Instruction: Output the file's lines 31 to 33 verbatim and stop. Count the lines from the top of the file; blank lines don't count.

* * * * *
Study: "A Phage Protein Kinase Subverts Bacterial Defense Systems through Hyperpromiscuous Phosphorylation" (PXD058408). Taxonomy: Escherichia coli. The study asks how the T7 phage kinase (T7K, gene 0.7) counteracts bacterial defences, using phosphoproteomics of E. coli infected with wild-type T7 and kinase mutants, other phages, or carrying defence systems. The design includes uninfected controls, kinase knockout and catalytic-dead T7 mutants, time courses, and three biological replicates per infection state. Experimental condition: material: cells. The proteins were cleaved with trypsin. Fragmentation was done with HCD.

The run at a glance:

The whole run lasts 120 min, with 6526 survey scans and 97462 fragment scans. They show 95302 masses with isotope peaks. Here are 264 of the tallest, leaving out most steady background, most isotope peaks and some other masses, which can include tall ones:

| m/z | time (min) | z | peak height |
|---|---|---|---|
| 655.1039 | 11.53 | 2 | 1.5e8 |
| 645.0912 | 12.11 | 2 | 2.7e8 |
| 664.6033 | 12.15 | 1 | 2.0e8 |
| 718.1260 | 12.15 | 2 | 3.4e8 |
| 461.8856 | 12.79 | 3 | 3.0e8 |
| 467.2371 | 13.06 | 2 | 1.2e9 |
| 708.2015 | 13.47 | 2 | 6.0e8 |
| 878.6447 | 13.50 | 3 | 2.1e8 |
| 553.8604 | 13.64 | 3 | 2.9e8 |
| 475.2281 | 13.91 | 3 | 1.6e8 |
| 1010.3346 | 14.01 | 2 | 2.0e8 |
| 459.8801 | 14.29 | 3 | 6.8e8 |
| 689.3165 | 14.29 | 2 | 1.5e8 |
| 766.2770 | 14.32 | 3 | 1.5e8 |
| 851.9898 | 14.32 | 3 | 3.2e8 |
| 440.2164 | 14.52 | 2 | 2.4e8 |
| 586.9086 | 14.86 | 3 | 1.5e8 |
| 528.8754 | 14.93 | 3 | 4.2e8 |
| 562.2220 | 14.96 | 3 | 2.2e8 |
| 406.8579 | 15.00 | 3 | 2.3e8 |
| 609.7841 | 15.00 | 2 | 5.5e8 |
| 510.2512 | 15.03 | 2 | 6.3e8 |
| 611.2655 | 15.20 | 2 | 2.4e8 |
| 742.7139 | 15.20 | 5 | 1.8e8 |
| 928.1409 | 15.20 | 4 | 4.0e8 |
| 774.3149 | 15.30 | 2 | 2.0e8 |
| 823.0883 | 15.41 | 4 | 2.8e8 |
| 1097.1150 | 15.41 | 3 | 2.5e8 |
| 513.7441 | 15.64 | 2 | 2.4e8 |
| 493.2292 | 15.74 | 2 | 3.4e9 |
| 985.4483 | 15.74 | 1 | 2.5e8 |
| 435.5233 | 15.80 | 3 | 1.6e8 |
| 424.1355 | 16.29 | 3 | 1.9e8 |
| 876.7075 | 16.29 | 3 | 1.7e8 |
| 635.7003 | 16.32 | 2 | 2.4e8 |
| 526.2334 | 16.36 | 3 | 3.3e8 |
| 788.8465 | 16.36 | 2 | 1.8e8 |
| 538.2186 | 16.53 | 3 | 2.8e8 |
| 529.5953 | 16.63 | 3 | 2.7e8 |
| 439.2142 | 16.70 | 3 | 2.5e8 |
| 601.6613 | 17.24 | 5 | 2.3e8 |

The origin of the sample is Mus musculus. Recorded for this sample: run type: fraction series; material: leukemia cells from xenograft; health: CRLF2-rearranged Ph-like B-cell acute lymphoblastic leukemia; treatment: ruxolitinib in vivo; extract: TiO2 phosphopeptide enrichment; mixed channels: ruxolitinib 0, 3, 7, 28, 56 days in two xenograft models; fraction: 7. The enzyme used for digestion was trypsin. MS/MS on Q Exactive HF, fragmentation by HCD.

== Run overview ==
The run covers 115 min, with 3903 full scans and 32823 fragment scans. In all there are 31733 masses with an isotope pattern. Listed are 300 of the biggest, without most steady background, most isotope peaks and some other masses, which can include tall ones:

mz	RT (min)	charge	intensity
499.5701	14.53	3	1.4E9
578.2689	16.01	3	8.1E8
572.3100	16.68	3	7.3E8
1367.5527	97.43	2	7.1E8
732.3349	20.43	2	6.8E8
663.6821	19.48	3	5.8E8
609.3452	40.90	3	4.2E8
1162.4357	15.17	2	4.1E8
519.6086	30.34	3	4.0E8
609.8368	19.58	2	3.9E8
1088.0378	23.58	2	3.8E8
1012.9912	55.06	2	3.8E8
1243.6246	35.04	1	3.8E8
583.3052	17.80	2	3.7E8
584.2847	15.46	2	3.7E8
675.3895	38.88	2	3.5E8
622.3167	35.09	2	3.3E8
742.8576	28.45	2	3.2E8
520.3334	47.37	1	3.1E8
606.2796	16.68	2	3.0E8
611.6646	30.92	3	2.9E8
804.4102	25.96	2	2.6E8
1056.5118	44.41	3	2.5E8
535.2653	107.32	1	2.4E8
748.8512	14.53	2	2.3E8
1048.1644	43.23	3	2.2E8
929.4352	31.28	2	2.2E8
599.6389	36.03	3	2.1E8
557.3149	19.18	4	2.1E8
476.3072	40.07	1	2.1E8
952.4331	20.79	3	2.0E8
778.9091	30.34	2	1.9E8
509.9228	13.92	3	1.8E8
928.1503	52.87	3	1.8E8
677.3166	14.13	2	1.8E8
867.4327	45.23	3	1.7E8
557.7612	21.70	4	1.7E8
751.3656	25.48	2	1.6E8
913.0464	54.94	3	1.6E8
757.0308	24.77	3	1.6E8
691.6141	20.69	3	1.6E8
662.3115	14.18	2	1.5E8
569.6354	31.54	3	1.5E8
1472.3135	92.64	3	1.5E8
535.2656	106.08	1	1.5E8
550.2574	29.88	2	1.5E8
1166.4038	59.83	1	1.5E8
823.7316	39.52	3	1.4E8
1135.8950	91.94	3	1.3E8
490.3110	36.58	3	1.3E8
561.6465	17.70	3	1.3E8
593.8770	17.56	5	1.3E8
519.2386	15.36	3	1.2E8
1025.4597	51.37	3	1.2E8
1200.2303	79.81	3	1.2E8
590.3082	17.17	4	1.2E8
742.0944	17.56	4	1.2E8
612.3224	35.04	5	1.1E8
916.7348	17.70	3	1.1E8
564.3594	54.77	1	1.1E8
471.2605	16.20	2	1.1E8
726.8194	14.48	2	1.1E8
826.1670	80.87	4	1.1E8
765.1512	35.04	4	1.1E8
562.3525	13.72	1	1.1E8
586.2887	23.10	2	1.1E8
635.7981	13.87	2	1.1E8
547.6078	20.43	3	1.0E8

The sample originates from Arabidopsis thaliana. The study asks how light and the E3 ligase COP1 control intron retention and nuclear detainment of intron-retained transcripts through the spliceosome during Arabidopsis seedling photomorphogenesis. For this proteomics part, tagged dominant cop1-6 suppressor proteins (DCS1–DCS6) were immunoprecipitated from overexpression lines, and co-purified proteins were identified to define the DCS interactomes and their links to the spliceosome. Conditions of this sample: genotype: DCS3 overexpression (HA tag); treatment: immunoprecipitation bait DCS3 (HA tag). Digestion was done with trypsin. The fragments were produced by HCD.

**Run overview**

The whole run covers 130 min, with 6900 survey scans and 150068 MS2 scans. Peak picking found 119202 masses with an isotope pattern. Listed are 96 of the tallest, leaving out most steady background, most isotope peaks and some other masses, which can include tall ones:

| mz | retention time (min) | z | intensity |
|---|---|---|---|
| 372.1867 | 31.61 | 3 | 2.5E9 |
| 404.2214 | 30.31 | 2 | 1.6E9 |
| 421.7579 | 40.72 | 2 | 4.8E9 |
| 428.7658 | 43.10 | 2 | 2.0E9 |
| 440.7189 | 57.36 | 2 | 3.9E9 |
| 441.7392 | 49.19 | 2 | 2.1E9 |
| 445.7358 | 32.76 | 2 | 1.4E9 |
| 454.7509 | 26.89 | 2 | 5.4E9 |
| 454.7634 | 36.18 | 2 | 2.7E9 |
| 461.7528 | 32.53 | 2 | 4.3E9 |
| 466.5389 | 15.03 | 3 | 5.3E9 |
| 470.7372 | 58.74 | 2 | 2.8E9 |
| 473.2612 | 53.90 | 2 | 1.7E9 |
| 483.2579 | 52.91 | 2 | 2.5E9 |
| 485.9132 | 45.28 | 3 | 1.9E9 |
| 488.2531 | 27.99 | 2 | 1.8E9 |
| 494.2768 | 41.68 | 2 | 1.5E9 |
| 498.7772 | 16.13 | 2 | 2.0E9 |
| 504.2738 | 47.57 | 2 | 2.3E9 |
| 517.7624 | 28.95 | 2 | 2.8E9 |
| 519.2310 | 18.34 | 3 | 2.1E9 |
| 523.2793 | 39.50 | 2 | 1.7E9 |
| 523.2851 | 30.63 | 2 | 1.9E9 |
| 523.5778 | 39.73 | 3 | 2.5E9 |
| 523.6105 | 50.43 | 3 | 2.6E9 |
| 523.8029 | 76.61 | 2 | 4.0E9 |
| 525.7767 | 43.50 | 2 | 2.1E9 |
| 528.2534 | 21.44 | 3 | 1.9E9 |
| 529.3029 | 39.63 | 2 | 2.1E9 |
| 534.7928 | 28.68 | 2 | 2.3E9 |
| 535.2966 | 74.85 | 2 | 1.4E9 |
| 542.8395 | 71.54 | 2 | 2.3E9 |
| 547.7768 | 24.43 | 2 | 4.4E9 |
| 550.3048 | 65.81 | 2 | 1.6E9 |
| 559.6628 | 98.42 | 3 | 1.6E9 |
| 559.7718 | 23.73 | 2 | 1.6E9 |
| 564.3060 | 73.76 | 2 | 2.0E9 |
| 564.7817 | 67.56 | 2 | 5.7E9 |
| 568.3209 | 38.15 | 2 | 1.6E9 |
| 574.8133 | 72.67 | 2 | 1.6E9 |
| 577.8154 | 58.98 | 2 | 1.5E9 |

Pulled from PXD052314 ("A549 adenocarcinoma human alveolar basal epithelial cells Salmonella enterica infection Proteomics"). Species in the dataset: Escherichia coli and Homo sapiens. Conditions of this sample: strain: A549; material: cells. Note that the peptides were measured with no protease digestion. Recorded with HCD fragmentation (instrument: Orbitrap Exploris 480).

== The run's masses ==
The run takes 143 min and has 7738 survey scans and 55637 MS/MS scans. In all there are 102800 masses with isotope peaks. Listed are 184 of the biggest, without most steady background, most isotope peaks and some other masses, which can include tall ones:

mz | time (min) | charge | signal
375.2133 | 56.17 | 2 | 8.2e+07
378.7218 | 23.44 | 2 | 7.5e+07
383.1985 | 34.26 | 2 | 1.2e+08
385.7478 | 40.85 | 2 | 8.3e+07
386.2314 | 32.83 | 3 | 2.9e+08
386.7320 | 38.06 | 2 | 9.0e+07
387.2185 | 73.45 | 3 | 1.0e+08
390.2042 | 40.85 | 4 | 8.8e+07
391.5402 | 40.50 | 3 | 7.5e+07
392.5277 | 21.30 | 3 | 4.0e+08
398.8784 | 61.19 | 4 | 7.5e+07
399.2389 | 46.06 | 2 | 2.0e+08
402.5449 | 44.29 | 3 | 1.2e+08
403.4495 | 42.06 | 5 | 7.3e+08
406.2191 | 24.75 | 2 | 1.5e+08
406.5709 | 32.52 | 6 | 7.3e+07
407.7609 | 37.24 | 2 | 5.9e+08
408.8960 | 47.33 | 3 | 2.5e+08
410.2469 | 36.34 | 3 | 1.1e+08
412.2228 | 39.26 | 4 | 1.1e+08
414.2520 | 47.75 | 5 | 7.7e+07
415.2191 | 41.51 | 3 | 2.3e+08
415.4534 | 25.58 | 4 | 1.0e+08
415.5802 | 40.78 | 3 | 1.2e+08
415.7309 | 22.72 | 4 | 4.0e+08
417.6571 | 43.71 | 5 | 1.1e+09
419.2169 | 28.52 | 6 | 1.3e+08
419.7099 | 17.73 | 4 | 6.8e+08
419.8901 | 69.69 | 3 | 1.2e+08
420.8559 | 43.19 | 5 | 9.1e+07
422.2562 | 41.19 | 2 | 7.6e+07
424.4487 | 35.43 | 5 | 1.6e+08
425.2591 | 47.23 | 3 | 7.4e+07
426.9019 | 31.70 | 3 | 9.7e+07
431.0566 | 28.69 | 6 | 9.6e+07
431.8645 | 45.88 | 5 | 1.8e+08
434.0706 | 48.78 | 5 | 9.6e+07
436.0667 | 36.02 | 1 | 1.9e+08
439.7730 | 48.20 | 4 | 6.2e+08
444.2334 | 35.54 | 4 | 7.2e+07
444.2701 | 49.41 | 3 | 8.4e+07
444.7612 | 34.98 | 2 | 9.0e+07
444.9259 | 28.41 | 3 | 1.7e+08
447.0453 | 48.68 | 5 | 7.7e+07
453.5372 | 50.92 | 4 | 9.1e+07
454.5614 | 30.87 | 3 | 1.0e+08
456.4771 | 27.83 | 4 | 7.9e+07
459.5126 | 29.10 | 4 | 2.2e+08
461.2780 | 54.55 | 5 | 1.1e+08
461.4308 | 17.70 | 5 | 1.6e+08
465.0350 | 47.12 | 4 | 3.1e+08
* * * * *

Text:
| 774.3149 | 15.30 | 2 | 2.0e8 |
| 823.0883 | 15.41 | 4 | 2.8e8 |
| 1097.1150 | 15.41 | 3 | 2.5e8 |